Tuesday, April 10, 2012

Week 11 Elise Rudolph & Abigail Struxness

New perspectives in Windhoek
This week we transitioned back toliving in Windhoek from being on Spring Break for the week. Most of us went toVictoria Falls in Zimbabwe or Zambia and had a great time! The falls werebeautiful and there was a lot to do including white water rafting, bungee
jumping, and observing the wildlife. It was interesting to be in a new culture
and experiencing another country in Africa.
In our classes, we enjoyed hearingfrom speakers from a variety of less represented groups in Namibia. In ourReligion class, we had a speaker come to talk to us about making the connection
between human rights and religion. The man that came to speak described himself
as a half Communist; half Christian which was a combination I have never heard
before. He made some great points about homosexuality in Namibia that I really
enjoyed. He explained about how in Namibia gay people are mistreated and not
accepted in society, but there are so many other issues going on that this
should be the least of his worries. There are men, women, and children that are
struggling to survive, starving, and suffering, but people choose to focus on
how to punish those who are openly gay. He began to laugh at the ridiculousness
of the situation, which made the whole class laugh in return. It made me happy
to know that there were some people with their head on straight and made me
hopeful for the future of the gay community in Namibia.
In history, we visited the University of Namibia to hear a lecture from a history professor there. He is an AfrikaansNamibian and he gave us an interesting and unique perspective on the history ofwhites in Southern Africa. He specifically highlighted the historic differences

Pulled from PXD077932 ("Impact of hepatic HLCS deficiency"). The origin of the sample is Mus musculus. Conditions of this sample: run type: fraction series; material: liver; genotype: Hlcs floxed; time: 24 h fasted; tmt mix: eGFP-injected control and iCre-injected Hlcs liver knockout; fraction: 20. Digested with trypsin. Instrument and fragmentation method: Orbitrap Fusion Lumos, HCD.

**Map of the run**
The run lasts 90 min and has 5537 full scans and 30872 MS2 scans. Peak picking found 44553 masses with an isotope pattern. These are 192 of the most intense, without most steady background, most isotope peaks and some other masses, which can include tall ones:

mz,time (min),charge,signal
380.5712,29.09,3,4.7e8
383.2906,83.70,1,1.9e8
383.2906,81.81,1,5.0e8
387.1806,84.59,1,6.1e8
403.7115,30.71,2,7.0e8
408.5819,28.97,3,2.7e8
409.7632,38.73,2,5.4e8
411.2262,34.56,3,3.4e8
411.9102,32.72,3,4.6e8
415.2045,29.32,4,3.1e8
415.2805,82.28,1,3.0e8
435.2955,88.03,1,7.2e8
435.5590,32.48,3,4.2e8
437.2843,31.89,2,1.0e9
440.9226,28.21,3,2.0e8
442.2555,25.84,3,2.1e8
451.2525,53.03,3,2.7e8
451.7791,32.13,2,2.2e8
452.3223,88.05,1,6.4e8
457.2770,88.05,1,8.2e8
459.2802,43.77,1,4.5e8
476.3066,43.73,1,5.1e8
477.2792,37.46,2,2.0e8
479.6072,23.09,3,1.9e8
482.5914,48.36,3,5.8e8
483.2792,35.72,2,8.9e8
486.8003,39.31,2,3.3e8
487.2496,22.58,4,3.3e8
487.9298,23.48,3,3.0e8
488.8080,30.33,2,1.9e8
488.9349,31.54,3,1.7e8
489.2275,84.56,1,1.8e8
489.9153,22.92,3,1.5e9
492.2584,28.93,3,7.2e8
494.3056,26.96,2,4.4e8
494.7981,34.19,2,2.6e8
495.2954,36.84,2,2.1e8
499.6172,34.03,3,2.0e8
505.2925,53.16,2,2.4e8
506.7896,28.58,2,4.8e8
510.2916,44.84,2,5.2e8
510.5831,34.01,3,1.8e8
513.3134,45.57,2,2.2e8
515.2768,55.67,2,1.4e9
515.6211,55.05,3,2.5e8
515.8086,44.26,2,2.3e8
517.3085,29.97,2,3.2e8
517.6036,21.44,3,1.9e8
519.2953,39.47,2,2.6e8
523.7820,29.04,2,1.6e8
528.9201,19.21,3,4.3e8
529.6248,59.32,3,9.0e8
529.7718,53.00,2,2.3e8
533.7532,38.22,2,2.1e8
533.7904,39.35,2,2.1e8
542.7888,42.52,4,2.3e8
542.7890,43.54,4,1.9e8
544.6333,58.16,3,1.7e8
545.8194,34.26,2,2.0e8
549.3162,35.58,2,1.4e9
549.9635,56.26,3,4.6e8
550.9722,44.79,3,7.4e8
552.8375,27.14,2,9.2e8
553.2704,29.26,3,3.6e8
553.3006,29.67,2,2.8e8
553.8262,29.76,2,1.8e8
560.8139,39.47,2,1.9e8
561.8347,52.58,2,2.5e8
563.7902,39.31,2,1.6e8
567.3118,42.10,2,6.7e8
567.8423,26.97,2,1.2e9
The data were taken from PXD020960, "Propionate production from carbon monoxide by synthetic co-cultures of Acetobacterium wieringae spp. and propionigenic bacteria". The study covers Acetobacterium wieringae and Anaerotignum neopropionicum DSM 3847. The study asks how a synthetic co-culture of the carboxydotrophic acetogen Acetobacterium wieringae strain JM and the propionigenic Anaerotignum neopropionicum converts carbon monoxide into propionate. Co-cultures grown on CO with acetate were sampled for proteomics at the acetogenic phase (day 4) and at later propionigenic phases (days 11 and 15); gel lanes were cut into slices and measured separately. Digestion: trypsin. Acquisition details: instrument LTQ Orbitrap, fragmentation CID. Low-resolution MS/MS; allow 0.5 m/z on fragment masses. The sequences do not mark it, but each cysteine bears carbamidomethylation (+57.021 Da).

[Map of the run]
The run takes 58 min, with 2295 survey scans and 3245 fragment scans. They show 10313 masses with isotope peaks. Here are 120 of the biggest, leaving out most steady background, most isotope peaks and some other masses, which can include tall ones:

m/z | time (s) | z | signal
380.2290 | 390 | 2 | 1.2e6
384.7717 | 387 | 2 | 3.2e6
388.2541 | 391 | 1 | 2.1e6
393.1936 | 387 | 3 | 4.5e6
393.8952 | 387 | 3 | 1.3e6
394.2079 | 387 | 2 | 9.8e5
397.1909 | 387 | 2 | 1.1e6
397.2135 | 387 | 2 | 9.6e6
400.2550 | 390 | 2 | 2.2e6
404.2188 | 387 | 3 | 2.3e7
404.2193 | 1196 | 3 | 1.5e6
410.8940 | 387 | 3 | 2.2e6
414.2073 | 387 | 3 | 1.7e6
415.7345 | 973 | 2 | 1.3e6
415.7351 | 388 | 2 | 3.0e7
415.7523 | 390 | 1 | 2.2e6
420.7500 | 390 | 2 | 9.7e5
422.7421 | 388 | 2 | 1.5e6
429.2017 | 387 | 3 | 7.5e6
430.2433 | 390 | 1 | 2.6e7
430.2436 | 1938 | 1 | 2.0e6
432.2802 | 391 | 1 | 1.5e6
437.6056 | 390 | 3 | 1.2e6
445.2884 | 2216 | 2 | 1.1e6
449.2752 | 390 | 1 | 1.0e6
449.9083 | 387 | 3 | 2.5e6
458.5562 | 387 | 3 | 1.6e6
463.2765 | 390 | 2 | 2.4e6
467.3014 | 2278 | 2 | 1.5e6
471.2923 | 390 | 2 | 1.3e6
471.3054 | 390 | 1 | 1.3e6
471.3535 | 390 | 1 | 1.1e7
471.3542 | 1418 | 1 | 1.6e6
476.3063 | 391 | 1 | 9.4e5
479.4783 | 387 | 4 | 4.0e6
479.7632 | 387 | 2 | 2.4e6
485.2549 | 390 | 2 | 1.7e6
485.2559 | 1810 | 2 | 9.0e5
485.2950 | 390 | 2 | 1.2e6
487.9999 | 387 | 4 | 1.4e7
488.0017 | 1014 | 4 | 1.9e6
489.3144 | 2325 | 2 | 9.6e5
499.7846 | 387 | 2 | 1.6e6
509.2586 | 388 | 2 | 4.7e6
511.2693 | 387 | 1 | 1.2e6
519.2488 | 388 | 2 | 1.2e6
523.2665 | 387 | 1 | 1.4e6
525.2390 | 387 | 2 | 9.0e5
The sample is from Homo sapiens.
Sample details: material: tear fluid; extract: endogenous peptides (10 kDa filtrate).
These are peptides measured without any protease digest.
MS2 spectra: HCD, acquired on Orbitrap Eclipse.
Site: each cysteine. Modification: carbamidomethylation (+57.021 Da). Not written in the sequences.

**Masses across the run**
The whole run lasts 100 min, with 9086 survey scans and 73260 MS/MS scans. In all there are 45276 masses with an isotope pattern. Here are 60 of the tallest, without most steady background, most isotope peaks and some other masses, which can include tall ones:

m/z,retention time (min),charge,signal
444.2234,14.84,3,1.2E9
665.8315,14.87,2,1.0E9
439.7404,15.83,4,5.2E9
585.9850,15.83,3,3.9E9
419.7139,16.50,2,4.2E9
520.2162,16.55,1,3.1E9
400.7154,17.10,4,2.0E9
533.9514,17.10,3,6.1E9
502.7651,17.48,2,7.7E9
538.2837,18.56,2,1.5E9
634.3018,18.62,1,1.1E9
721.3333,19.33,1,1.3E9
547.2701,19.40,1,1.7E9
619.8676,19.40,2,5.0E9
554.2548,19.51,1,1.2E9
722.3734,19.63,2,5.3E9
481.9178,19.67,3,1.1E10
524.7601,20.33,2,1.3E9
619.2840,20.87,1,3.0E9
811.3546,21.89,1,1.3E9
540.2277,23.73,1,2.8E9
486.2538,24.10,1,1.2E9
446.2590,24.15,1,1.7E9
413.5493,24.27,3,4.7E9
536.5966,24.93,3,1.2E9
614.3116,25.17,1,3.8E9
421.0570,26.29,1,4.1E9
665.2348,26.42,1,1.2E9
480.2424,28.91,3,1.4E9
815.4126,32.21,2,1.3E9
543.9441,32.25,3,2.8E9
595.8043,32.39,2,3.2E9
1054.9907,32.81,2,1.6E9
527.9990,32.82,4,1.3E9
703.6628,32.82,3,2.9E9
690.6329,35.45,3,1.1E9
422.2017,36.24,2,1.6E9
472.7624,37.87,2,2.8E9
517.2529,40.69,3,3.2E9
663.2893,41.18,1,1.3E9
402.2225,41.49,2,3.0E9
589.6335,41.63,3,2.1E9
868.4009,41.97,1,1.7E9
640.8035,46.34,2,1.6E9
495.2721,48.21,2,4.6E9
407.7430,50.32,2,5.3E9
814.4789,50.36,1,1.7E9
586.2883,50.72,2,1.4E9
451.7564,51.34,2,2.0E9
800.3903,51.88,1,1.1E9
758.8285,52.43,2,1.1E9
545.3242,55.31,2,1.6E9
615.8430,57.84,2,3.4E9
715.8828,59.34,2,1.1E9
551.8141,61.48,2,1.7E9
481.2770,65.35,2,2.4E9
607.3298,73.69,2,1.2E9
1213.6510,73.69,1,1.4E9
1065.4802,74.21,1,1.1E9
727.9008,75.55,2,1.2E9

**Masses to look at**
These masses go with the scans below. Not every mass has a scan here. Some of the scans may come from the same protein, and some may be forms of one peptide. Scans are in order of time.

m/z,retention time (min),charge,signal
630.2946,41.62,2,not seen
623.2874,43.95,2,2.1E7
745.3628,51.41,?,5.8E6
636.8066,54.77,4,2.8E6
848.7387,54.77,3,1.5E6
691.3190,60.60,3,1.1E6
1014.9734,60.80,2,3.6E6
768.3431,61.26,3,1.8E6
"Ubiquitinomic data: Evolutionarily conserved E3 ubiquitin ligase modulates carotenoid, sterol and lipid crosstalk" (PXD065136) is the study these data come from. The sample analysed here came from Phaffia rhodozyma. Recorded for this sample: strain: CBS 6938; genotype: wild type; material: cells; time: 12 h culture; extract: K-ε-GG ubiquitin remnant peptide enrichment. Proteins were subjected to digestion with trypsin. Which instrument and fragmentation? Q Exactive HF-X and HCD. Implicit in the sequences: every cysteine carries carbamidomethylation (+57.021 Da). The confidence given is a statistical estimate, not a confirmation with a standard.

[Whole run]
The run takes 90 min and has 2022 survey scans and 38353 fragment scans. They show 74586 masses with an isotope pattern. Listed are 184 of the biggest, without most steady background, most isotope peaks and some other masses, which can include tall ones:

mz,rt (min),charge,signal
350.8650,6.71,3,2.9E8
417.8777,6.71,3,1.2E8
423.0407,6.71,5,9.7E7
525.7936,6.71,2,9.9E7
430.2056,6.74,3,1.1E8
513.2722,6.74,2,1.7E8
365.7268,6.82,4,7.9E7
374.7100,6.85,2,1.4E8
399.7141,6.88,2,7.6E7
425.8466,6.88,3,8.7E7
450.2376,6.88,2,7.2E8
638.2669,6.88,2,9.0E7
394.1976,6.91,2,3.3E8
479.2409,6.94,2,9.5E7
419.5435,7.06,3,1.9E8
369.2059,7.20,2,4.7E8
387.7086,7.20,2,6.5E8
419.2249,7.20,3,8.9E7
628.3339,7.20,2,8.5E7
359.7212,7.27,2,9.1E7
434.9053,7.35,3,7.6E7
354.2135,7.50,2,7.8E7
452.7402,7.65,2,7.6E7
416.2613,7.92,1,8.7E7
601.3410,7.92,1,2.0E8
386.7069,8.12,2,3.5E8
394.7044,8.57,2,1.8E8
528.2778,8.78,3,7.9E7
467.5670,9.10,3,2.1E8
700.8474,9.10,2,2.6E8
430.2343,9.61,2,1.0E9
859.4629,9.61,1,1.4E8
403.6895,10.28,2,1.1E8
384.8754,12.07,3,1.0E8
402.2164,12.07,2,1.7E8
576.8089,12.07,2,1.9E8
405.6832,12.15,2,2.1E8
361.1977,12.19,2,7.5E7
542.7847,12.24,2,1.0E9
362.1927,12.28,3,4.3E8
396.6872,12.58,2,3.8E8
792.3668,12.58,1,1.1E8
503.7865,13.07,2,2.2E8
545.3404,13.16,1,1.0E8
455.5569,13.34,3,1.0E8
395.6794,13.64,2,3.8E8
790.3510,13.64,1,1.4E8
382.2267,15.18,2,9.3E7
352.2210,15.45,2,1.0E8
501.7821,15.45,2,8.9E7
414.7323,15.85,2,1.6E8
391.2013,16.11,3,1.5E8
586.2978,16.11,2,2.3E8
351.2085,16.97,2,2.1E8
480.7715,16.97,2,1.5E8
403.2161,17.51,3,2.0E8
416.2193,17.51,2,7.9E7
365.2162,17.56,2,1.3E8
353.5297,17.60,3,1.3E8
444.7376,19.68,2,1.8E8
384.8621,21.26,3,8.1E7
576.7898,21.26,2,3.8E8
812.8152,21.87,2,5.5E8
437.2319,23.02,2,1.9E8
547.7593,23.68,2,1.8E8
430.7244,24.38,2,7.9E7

between the English colonists and the Dutch or Boer settlers. In the 1800s, the
British in power did not practice apartheid, instead they had a more liberal
outlook on the native people in South Africa. They allowed Africans to get
civil rights, and own property. It was the Boers, who were traditionally poor
farmers, who advocated for policies of separateness because they felt
economically threatened by both the better educated English and the African
farmers. As they rose to political power, they employed apartheid, which lasted
in Namibia until independence in 1991. It was very interesting to hear this
part of Namibia and South Africa’s history, and to get the chance to visit the
University of Namibia, which is the largest university in the country.
Indevelopment class this week, we discussed gender and the struggles women must
face in Namibia. We went on a field trip to visit Sister Namibia, a feminist non-profit advocacy organization. Theorganization produces their own magazine to reach out and empower women in thecommunity. The women we spoke to voiced frustration that Namibia still faces
gender based violence despite the fact that Namibia’s constitution promotes
gender equality. One woman specialized in working with young women to educate
them about their bodies and sexuality. Like many non-profit organization in
Namibia, Sister Namibia is strugglingto get funding from international donors to keep their programs running. It wasunfortunate to hear because the women that worked there were so passionateabout women’s rights but lacked the money to make their dreams a reality. We
left the organization feeling empathetic towards the victims that we heard
about in the presentation, but also hopeful that the future will be much
brighter. All in all, it was refreshing to learn from speakers whose
perspectives are in the minority here in Namibia.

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